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NFL and Rams reach $ 790 million settlement in St. Louis relocation case

Dallas Cowboys owner Jerry Jones (left) with Los Angeles Rams owner Stan Krohnke ahead of an NFL playoff soccer game at the Los Angeles Memorial Coliseum on Saturday, January 12, 2018 in Los Angeles, California.

Keith Birmingham | MediaNews Group | Getty Images

The city announced Wednesday that the National Football League and Los Angeles Rams owner Stan Kroenke have reached a $ 790 million deal with officials in St. Louis.

The settlement is the result of a lawsuit involving Rams’ move to Los Angeles in 2016. The city, St. Louis County, and the Regional Convention and Convention Center sued the NFL and the Rams in 2017. They argued that the league was not following its own rules. resettlement policy and conduct good faith negotiations to prevent the Remus from relocating from St. Louis.

“This landmark agreement closes a long chapter for our region, guaranteeing our communities hundreds of millions of dollars while avoiding the uncertainty of litigation and appeals,” said St. Louis Mayor Tishawra Jones and County Executive Sam Page. statement. “The City, County and STLRSA are still determining how funds will be allocated to resolve disputes.”

The settlement also takes place shortly before the trial scheduled for January. Earlier this month, the NFL and the Rams lost their efforts to try the case elsewhere in Missouri, rather than at the team’s former home in St. Louis.

The defendants in the claim are the owner of Rams Kroenke Sports & Entertainment, 31 other professional football teams and their owners. The lawsuit demanded at least $ 1 billion in damages.

V Saint Louis Post-Dispatcher first reported settlement.

The NFL also risks leaking confidential financial records of NFL owners if the case goes to court. St. Louis District Judge Christopher McGraw, who was in charge of the case, fined four NFL owners an estimated $ 44,000 last October for failing to hand over financial records. Another hearing on this matter was also scheduled for December.

St. Louis officials have demanded financial damages they claim they suffered when the Ram moved to Los Angeles. As a result, St. Louis was left with debts for the team’s former stadium, built with public funds.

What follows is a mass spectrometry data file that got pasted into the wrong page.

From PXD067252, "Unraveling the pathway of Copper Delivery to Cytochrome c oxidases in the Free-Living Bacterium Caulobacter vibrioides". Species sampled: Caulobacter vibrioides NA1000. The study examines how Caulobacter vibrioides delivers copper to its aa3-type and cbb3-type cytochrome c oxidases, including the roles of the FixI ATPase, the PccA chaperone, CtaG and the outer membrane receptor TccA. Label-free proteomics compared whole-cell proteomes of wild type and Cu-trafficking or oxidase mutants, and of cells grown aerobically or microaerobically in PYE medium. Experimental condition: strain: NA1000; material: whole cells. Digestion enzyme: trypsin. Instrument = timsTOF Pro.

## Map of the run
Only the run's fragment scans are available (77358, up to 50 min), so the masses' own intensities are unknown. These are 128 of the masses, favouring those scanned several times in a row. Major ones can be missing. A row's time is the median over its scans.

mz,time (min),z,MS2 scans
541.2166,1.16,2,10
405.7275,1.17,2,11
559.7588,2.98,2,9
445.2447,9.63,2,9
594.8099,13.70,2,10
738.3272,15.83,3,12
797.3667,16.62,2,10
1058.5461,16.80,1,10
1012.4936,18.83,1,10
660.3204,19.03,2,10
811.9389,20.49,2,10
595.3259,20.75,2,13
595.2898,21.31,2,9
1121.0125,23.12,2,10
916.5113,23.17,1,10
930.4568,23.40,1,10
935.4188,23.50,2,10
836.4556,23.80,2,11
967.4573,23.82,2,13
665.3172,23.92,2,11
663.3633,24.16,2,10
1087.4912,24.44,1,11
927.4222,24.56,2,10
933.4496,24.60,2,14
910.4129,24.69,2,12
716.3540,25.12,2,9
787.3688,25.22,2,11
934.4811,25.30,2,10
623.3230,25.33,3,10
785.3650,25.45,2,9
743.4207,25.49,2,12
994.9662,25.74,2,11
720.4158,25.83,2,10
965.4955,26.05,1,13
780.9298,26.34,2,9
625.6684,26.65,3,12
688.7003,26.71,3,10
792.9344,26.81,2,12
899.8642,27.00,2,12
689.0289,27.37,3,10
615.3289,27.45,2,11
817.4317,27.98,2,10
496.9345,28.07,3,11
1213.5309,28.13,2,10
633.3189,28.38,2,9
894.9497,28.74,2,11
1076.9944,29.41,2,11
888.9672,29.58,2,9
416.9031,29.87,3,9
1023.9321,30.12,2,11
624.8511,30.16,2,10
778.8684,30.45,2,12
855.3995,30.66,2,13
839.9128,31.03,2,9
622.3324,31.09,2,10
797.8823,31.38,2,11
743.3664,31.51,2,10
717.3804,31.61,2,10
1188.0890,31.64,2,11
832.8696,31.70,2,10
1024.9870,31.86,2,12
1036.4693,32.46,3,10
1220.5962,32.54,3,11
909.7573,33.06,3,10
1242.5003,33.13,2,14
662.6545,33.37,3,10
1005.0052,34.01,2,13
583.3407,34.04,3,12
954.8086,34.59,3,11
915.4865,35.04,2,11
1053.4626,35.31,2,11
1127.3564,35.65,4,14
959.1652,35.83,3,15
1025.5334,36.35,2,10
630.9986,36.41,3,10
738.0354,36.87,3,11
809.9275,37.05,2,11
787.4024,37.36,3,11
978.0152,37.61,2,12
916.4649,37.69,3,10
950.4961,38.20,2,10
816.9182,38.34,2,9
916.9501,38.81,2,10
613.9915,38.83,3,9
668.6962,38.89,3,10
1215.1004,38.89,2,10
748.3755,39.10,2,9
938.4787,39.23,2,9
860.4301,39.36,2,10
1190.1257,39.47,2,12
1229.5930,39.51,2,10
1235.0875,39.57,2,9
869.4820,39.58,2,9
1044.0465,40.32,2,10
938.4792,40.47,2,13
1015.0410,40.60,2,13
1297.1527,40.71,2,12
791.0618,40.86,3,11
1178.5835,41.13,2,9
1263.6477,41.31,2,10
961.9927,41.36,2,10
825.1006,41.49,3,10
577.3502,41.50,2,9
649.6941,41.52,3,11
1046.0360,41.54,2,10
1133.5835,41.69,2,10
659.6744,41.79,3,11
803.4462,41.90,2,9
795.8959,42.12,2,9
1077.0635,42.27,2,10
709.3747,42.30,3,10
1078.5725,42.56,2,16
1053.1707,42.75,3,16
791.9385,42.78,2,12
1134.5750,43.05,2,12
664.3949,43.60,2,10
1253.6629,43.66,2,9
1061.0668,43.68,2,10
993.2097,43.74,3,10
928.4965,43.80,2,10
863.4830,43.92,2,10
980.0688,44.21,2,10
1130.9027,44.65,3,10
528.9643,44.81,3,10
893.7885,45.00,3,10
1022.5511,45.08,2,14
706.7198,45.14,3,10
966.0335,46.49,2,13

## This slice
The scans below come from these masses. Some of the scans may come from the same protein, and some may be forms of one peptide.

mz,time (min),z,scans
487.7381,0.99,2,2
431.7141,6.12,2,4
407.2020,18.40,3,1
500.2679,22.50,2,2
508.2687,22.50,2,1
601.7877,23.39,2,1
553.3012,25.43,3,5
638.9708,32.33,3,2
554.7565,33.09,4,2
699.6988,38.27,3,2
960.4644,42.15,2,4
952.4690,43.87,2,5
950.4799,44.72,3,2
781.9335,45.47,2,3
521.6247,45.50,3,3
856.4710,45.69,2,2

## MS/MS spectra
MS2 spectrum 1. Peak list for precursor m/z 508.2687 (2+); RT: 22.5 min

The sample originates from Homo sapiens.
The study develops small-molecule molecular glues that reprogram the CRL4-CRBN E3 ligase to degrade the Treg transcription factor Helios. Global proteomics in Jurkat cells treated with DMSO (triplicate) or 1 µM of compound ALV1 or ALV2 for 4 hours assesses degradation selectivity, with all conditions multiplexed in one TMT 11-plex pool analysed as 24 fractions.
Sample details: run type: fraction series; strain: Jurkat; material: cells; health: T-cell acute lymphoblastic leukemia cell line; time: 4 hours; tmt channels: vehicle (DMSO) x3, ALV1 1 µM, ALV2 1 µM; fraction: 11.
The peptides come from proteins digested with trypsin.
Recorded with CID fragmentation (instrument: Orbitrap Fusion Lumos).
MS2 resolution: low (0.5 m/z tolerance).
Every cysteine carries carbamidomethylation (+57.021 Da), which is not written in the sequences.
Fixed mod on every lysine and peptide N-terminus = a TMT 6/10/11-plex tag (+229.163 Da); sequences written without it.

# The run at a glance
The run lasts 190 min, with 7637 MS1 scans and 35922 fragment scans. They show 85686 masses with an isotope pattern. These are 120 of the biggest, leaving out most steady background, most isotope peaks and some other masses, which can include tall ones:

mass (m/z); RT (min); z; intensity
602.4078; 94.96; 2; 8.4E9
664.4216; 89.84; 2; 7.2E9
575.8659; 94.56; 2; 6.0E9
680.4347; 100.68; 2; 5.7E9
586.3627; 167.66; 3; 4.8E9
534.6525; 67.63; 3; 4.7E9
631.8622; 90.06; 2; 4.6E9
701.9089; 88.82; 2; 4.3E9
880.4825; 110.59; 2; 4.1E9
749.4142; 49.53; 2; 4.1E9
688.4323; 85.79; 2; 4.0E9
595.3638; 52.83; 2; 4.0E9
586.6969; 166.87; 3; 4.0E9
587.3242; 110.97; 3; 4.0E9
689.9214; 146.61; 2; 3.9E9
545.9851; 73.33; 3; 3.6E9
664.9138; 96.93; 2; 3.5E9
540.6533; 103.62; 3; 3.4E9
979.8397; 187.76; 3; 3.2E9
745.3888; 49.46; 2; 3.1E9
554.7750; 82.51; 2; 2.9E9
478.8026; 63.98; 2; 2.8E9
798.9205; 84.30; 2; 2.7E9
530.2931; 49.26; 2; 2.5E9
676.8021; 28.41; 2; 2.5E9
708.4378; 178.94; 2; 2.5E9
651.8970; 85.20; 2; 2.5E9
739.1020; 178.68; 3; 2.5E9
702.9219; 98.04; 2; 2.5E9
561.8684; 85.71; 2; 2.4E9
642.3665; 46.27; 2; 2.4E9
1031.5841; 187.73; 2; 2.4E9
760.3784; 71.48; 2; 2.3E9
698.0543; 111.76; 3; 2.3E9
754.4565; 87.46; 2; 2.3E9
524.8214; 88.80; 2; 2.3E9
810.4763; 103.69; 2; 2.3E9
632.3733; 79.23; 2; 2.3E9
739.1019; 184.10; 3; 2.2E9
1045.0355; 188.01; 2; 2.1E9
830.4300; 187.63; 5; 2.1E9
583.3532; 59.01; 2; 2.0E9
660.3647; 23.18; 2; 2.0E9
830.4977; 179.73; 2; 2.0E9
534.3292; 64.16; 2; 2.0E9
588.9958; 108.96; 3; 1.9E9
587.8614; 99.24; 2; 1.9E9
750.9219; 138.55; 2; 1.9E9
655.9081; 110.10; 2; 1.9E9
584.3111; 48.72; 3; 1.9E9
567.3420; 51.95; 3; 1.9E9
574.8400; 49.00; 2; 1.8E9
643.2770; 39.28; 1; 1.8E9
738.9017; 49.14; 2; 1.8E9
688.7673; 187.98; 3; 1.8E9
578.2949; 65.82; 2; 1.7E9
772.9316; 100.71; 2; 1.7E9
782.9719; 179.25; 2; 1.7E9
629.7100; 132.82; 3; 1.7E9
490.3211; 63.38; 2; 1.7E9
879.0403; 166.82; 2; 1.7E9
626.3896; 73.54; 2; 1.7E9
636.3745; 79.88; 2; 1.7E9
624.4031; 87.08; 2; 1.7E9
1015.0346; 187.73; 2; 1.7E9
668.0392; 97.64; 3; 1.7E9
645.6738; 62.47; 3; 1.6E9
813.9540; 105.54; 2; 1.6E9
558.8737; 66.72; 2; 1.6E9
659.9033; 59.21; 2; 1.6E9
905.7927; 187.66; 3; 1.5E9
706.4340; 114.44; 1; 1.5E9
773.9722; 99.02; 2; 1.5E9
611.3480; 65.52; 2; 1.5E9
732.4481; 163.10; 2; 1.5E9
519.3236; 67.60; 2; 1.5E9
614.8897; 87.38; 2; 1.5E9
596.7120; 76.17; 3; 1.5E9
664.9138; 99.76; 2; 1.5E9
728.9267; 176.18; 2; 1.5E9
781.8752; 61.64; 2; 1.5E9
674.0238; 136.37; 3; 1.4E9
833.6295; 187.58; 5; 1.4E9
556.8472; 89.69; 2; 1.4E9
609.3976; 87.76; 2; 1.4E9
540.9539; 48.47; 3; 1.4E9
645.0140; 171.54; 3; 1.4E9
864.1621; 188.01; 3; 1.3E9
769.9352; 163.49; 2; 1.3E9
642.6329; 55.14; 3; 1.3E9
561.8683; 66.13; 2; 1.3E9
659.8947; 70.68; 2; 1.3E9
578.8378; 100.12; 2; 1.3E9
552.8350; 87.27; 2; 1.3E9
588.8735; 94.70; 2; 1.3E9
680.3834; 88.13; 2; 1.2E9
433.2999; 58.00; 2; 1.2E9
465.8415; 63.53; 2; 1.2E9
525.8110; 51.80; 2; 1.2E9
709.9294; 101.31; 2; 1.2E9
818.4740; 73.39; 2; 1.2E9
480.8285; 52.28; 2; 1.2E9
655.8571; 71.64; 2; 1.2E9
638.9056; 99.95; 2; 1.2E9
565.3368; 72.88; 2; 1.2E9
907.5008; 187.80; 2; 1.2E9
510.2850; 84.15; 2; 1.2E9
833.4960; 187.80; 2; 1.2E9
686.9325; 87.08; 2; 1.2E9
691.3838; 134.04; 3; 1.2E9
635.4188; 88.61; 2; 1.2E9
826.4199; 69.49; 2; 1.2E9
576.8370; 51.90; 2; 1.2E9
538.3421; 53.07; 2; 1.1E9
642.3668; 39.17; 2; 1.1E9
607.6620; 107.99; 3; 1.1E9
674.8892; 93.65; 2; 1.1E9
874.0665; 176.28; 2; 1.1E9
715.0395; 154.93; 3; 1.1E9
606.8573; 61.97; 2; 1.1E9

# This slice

Exterior of the Dome at the Center of America before winning the St. Louis Rams 29-24 race over the Philadelphia Eagles in St. Louis, Missouri.

Elsa | Getty Images

Officials claimed the city lost $ 1.85 to $ 3.5 million annually in entertainment and ticket taxes, another $ 7.5 million in property taxes, and $ 1.4 million in sales taxes. resulting in annual revenues of over $ 100 million.

The lawsuit also alleges that St. Louis County also lost hotel, property and sales tax revenues following the Rams move. According to the lawsuit, which used data from the Missouri Department of Economic Development, damage to the state is more than $ 15 million.

According to the lawsuit, St. Louis officials also demanded an increase in the value of the property associated with the Ram’s move. This amount dwarfs $ 1 billion.

In addition, the NFL risked the lawsuit to rise to the headlines in early 2022, concurrently with the LVI Super Bowl, which will take place at the Rams’ new home complex, SoFi Stadium.

Therefore, the settlement prior to that was a “smart move,” sports attorney Irvin Kishner told CNBC on Wednesday.

“The point is that the St. Louis judiciary is very much in favor of hometown,” Kishner said. “Why endure years of litigation, pay millions in royalties and have legal uncertainty? It just made sense so people could focus on the best things. “

Answering a question about more than $ 700 million, Kishner called this amount “fair”, but did not comment on further actions. “We don’t know enough about this,” he said, asking if the settlement would be paid over several years or upfront.

Patrick Riesch, director of the University of Washington’s sports business program, called the large settlement amount “unprecedented,” especially when you consider that cases like these tend to favor sports leagues and owners.

“If four years ago you asked sports executives or sports lawyers, ‘How do you think this case will end? “I think most people would say zero,” Richet said. “So the city’s almost $ 800 million is not only unprecedented, but will leave its mark on every team and every league.

“Ownership and leagues must be transparent, open and rule-driven, or this could happen,” Richet added.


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